On Saturday, Poland’s capital will stop in a moment of silence on August 1, at 5 PM, the “W” Hour, when air-raid sirens will go off. In such a way, Warsaw citizens will commemorate the 76th anniversary of the beginning of the Warsaw Rising, when thousands of insurgents took up arms to fight against the Nazi German occupiers.
Just like in previous years, a number of ceremonies marking the anniversary will be held, although in line with the sanitary regime, in several places in the capital city, as well as all over the country.
Initially intended to last only a few days, but resulting in more than two months of fierce fighting, the Warsaw Uprising was the biggest armed offensive of any underground resistance in Nazi-occupied Europe. It was led by the Polish Underground State’s resistance movement, the Home Army.
The uprising began at 5 PM on August 1, 1944, in an attempt to liberate the city from German hands as the Soviet Army began their offensive in the German-occupied territory which is now central-eastern Poland.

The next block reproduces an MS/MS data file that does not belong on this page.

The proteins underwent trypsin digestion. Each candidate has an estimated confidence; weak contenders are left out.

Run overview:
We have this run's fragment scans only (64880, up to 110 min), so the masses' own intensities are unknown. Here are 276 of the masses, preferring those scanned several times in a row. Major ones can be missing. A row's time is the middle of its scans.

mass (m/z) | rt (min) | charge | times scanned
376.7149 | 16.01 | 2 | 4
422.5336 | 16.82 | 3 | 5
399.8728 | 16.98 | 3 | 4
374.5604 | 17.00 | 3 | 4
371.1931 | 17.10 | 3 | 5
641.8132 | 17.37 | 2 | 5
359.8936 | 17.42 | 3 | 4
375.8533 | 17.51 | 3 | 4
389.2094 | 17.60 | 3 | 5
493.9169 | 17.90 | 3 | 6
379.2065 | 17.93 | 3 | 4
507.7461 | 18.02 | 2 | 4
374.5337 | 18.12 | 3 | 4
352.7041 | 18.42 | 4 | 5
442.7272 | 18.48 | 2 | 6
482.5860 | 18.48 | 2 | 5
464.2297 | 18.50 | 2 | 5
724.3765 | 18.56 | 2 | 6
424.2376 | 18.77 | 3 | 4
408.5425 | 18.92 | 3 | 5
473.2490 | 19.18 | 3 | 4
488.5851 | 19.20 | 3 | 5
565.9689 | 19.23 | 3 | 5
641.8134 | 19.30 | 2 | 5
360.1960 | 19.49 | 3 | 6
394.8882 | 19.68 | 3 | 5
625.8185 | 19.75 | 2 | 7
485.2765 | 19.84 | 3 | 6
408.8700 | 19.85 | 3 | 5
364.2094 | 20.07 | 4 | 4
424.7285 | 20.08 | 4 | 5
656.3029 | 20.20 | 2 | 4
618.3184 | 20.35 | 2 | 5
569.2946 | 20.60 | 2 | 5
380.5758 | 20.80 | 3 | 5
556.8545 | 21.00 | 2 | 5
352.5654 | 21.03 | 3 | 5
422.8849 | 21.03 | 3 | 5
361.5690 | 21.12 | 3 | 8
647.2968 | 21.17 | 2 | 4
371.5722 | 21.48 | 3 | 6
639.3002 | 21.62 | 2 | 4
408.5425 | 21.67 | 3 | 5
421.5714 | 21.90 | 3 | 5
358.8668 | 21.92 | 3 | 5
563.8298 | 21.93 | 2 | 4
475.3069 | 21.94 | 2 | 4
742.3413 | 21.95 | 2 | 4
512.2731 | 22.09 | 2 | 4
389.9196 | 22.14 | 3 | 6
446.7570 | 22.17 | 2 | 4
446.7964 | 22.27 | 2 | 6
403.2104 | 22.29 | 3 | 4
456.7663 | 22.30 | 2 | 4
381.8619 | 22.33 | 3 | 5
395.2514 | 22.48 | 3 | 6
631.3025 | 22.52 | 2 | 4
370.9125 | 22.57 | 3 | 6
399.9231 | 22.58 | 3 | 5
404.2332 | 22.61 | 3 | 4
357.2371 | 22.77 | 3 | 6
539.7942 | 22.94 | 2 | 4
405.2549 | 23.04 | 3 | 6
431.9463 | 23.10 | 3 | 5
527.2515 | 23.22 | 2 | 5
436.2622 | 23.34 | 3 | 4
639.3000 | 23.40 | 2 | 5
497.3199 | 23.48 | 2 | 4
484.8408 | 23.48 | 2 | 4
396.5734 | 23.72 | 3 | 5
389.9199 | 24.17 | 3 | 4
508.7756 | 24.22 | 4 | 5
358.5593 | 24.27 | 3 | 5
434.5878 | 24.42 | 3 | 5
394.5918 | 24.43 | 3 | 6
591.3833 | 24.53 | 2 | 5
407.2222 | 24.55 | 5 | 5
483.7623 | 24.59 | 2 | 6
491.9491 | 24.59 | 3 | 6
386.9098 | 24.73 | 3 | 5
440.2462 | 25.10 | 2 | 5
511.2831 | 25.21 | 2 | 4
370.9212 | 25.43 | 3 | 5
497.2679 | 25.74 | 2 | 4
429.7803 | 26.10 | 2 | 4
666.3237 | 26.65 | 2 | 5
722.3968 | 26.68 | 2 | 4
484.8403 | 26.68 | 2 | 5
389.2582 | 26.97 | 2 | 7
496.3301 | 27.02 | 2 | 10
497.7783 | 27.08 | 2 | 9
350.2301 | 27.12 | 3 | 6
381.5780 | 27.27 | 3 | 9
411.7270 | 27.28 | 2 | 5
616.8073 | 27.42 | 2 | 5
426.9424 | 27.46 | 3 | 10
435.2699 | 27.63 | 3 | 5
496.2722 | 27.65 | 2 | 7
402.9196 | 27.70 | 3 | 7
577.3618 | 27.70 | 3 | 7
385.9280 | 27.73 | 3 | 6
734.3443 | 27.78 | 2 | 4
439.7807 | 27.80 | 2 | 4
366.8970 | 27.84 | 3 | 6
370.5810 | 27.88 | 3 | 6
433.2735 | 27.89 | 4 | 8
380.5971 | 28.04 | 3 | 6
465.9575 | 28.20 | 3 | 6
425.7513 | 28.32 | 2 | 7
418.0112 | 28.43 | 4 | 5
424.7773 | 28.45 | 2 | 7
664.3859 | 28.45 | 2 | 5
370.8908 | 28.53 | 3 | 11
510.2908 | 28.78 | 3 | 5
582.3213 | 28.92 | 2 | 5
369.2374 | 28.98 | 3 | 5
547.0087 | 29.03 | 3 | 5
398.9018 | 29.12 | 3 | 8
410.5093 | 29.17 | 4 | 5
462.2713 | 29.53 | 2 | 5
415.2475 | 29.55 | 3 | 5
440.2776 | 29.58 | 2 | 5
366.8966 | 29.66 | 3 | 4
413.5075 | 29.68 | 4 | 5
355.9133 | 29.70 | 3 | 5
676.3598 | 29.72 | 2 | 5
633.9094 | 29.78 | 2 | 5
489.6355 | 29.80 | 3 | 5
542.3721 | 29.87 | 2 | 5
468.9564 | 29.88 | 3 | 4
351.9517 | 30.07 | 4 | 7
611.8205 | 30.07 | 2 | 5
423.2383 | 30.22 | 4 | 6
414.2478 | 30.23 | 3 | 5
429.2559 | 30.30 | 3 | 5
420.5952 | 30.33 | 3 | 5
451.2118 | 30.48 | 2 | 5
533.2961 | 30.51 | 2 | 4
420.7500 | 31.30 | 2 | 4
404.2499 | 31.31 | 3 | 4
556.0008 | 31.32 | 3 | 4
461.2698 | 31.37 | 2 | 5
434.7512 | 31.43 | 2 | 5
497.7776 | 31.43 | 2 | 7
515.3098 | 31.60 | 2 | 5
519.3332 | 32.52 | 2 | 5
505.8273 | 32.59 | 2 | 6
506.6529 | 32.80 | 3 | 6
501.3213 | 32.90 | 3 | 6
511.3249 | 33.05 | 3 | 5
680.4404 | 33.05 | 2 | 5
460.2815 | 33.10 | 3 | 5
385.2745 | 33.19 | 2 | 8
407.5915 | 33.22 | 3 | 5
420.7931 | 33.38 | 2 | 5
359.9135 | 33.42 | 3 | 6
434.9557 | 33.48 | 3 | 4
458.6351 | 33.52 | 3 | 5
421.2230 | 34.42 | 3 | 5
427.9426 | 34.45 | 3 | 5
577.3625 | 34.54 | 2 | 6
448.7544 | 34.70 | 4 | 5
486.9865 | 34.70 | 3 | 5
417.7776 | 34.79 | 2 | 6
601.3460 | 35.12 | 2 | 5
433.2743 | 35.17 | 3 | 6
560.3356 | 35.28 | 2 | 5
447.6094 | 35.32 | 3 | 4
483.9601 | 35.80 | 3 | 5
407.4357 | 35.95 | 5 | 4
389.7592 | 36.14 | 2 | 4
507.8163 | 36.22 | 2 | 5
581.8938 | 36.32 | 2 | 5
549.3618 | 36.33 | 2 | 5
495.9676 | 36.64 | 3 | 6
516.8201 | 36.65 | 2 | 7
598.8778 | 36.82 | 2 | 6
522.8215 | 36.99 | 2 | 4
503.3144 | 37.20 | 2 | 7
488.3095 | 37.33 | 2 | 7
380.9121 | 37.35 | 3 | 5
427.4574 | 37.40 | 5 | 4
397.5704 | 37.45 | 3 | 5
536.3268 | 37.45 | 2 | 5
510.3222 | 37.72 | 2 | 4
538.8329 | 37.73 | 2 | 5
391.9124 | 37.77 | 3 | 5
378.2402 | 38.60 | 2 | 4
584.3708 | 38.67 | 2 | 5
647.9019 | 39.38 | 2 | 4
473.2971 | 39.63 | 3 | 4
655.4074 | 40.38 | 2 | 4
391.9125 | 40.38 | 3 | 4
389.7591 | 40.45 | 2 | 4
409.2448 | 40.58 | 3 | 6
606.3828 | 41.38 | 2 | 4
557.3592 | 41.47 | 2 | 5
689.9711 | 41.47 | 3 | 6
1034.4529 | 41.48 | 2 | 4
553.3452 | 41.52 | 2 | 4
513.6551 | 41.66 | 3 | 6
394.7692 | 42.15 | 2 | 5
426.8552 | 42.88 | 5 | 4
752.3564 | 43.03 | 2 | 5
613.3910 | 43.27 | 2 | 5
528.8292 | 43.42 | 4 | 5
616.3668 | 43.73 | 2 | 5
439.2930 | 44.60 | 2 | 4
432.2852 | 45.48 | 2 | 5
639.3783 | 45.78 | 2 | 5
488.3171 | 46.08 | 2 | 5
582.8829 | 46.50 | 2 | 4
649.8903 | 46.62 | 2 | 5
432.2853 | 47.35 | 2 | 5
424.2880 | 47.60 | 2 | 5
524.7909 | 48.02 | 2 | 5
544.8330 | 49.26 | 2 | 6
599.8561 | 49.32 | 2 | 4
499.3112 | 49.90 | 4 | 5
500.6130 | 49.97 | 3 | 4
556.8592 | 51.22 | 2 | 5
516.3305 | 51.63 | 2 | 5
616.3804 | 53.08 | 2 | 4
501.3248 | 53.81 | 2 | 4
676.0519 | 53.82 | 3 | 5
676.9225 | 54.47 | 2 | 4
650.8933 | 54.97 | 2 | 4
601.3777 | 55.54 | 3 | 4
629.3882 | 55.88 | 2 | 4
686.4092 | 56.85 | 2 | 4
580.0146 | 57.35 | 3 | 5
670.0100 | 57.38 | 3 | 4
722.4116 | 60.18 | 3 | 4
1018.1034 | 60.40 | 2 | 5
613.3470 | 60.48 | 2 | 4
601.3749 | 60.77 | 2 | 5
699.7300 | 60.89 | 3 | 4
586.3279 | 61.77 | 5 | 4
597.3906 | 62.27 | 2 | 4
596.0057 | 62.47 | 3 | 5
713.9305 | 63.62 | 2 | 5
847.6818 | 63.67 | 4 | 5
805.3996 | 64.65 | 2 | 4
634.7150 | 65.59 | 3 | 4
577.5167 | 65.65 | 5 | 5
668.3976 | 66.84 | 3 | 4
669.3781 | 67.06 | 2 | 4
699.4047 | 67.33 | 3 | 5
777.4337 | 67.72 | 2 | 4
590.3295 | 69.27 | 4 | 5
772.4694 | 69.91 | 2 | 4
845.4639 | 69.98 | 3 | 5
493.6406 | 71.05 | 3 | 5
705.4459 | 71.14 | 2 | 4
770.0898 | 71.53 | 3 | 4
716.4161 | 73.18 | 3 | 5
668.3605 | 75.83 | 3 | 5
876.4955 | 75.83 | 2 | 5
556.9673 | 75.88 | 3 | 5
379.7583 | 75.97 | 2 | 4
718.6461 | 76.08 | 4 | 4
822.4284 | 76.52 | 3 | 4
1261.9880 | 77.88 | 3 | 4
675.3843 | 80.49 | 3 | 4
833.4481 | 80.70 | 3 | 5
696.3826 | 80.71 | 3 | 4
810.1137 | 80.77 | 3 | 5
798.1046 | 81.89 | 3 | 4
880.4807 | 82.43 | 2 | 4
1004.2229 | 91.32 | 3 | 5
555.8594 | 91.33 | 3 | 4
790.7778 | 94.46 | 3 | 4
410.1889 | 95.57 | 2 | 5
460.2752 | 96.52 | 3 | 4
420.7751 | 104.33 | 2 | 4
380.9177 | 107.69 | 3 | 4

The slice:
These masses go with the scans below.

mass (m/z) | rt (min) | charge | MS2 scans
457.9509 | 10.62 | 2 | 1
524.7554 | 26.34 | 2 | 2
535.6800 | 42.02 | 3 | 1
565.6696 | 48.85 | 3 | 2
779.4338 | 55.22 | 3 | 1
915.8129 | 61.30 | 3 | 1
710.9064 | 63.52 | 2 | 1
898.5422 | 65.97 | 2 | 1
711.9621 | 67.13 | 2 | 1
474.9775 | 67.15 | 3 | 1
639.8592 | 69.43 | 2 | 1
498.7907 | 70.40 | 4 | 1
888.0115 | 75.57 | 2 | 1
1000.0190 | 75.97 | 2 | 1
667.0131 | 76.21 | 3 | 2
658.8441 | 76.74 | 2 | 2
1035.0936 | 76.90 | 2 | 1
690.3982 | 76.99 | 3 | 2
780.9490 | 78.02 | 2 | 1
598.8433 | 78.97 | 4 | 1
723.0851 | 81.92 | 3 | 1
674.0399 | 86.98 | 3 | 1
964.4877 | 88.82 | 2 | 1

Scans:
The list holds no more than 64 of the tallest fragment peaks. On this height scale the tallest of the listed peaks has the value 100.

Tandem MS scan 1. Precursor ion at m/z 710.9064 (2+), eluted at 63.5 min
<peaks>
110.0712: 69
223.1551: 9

The goal of the underground resistance organisations was to liberate Warsaw before the Soviet Union entered the capital.
However, real help from the Soviet Army never came. The “ally” stood on the eastern riverbank of the Vistula River and watched the capital city engulfed in blood and fire. After 63 days of fighting, running low on ammunition and food supplies, the uprising ended in the insurgents’ surrender on October 3.
In the end, around 200,000 insurgents and civilians lost their lives, and by the time the German forces withdrew from Warsaw in January 1945, around 85 percent of the city’s infrastructure had been completely levelled and barely 6 percent of Warsaw’s pre-war population still remained in the city.